Dan Coleman's picture

Good points, Will. You

Good points, Will. You overlook the millions spent on plan after plan for the Horace Williams property. At least three complete plans so far. Many thousands of hours of staff time. etc.

Terri, Howes never mentioned the $368 million figure. I chose the term 'sanctimonious' to describe his tone; 'prattle' to describe the relationship of what he said to reality.

Here's another example. Three years ago, university leaders repeatedly said that they were tearing down married student housing because the buildings were at the end of their lifespan. The Sierra Club asked an architect, a builder, and an affordable housing leader to examine the property and comment. They deemed the student housing of solid brick construction that would last a long time and testified as to the need for that sort of housing near campus.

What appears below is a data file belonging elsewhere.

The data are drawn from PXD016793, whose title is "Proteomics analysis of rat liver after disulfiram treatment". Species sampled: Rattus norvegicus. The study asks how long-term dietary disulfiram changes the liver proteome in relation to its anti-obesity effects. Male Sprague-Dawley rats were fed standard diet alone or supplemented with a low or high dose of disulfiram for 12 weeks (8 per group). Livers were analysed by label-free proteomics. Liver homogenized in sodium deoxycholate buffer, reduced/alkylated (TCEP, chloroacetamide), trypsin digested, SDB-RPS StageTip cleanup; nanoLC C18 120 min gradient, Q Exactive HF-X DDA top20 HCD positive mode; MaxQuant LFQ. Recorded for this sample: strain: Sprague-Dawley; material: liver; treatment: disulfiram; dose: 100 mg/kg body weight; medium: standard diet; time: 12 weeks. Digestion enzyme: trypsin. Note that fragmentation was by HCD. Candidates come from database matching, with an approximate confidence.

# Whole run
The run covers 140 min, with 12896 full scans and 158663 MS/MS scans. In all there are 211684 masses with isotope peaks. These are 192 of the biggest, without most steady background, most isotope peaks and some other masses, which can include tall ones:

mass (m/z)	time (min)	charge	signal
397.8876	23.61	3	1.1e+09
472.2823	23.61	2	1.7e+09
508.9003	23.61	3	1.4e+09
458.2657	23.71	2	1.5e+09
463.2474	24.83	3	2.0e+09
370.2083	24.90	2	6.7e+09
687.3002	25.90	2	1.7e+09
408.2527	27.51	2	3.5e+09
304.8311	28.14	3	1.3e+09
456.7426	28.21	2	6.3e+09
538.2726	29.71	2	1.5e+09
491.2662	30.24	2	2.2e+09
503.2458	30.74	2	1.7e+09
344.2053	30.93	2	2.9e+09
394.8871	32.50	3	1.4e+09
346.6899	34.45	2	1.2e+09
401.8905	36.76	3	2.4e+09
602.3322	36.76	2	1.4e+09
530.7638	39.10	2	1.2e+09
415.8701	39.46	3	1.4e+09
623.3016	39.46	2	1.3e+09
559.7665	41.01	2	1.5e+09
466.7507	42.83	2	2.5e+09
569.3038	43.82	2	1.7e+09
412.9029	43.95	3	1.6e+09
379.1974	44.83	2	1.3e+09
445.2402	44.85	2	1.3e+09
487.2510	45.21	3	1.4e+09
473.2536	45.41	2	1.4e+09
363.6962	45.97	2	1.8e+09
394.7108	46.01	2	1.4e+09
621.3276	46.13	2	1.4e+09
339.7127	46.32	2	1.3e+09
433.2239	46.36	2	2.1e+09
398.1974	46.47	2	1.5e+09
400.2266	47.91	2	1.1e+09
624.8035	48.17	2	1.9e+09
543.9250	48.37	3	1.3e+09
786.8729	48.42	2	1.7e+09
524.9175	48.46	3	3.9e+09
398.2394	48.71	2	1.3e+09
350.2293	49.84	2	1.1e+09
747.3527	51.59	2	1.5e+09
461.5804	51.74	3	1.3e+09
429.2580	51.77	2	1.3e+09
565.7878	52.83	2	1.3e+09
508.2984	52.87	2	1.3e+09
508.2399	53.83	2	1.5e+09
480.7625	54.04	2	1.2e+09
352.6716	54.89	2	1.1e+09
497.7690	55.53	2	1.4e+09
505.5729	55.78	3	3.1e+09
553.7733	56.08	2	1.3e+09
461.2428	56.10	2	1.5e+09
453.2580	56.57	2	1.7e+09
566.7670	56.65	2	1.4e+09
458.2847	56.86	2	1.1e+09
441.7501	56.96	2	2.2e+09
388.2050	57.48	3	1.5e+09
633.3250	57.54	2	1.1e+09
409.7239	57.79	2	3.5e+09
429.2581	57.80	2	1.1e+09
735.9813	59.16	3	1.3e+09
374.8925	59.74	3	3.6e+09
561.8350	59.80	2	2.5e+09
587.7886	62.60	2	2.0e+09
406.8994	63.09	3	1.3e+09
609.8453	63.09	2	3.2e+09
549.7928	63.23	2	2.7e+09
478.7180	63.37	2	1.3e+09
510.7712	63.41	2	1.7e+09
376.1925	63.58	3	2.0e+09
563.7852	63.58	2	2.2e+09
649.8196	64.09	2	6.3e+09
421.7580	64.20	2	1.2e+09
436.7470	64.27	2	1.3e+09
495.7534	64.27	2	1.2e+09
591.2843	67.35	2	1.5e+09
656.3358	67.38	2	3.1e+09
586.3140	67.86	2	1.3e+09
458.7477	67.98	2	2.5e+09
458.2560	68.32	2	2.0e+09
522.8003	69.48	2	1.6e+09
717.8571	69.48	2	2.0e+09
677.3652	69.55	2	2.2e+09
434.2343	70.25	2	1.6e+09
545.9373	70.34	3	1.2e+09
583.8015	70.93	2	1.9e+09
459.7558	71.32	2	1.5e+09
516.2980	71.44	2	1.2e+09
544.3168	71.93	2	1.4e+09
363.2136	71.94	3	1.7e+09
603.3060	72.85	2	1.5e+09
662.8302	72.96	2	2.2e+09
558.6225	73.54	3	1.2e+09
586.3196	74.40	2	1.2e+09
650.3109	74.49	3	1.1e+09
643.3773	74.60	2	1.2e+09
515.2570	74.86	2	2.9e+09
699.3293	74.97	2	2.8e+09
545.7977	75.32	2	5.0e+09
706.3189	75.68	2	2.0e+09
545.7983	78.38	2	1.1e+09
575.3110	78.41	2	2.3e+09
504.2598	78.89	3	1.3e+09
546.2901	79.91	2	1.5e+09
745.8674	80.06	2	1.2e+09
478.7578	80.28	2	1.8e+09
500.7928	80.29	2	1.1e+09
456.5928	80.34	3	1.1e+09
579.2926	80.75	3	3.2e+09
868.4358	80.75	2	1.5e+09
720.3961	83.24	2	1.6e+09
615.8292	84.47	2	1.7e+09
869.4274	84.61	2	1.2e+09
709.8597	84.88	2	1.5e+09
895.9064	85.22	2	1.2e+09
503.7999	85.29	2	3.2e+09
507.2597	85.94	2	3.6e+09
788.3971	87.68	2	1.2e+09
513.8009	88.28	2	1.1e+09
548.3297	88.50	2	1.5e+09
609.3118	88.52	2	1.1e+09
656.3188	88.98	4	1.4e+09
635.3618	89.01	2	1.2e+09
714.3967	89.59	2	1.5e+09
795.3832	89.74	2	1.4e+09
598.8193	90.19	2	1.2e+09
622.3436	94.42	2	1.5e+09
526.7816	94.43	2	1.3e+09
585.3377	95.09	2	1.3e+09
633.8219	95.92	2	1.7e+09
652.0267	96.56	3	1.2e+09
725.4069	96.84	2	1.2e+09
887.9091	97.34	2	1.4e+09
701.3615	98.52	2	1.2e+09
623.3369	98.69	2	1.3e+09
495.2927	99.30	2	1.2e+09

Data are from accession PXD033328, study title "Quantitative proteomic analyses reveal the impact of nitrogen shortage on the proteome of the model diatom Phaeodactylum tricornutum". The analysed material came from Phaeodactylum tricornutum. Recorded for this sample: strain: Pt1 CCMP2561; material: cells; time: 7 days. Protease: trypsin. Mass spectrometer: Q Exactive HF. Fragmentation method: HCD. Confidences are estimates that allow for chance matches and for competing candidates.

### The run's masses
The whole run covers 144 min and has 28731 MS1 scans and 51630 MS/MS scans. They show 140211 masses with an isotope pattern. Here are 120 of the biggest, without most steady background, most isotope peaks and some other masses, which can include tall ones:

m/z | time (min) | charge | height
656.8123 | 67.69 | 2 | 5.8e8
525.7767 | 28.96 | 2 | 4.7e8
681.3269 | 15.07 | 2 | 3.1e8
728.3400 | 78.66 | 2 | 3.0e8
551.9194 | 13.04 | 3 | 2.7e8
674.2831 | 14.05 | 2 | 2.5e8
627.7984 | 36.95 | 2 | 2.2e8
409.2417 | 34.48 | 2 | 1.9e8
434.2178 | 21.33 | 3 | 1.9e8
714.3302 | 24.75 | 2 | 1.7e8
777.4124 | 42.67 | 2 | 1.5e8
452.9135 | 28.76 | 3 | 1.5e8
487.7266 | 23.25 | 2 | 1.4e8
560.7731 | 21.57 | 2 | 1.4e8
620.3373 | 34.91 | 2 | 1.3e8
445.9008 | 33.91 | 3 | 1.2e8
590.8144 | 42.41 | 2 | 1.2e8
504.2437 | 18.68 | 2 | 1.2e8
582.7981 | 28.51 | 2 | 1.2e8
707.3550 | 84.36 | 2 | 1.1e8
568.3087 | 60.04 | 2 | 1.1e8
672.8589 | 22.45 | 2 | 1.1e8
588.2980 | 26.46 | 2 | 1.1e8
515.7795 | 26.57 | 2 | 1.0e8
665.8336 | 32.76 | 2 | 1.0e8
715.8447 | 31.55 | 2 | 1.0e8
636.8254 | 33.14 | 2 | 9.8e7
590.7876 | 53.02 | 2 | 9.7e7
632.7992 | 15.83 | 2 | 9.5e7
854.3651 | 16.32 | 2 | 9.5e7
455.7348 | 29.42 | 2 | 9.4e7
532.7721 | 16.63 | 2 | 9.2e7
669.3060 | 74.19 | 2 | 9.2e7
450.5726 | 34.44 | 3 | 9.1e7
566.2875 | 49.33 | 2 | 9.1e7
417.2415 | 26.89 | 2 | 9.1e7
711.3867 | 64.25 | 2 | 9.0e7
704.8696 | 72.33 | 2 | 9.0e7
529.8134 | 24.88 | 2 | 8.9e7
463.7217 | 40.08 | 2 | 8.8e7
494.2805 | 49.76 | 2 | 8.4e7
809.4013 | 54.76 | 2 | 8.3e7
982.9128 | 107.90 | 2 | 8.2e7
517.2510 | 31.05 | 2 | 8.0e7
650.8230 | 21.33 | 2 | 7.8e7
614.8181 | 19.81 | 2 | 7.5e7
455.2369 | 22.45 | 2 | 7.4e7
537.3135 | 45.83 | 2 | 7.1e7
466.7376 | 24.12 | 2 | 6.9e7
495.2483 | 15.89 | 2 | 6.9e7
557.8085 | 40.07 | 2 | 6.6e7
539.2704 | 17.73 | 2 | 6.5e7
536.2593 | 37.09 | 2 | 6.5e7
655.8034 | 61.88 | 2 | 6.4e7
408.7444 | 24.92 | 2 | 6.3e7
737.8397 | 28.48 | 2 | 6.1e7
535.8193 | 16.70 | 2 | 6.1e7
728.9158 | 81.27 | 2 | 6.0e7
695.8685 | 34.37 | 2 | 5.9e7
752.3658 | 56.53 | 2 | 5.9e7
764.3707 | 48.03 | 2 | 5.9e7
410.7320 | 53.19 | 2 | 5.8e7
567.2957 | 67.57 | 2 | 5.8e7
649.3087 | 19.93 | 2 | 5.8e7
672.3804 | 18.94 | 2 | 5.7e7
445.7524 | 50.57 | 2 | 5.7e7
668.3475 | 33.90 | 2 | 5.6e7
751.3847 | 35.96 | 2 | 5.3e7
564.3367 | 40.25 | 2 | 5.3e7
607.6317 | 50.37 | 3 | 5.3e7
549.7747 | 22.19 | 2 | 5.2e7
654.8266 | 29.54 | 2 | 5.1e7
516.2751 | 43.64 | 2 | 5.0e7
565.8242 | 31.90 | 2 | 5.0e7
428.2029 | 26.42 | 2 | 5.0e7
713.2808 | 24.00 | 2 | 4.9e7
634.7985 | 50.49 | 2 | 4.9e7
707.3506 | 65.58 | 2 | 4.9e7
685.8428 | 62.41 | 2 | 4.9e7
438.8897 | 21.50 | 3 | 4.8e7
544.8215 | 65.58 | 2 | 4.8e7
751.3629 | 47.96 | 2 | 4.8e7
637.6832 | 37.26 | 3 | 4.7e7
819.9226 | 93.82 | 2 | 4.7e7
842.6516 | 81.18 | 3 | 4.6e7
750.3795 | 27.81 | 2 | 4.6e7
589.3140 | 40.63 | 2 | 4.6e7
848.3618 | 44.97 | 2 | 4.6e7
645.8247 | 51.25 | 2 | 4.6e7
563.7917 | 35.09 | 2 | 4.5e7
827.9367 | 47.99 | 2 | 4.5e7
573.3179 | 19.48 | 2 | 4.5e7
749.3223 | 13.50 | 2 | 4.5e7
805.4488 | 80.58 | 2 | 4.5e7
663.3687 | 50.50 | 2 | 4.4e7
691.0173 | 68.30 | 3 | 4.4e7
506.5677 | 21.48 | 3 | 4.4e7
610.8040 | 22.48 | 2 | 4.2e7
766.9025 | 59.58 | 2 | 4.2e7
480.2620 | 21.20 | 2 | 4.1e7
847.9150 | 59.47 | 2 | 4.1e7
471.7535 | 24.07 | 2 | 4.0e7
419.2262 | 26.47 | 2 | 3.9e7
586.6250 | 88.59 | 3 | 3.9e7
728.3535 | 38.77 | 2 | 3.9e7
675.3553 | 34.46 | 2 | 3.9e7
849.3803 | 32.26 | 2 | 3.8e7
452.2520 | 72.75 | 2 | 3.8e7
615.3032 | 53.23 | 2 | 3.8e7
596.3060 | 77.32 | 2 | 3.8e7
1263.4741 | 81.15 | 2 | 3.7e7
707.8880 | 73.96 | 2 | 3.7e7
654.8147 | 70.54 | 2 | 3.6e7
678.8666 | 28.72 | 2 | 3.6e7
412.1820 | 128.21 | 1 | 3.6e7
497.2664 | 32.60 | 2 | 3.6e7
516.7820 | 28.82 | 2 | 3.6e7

My concern is the university's repeated unwillingness to be direct and forthcoming about the rationale for its growth plans. An institution that claims such a lofty mission ought to be able to justify its needs based on truthful expanations not hyperbole.

If one is at an informal

If one is at an informal town-gown soiree and hears a university official engage in "sanctimonious prattle" by trying "to dump a load of crap on the citizens," why wouldn't one express that opinion to his face instead of on a Blog that the official probably doesn't read anyway? Doing so could be done in a very civil manner, and a side benefit might be further clarification on the challenged point.

Dan Coleman's picture

That's a good question,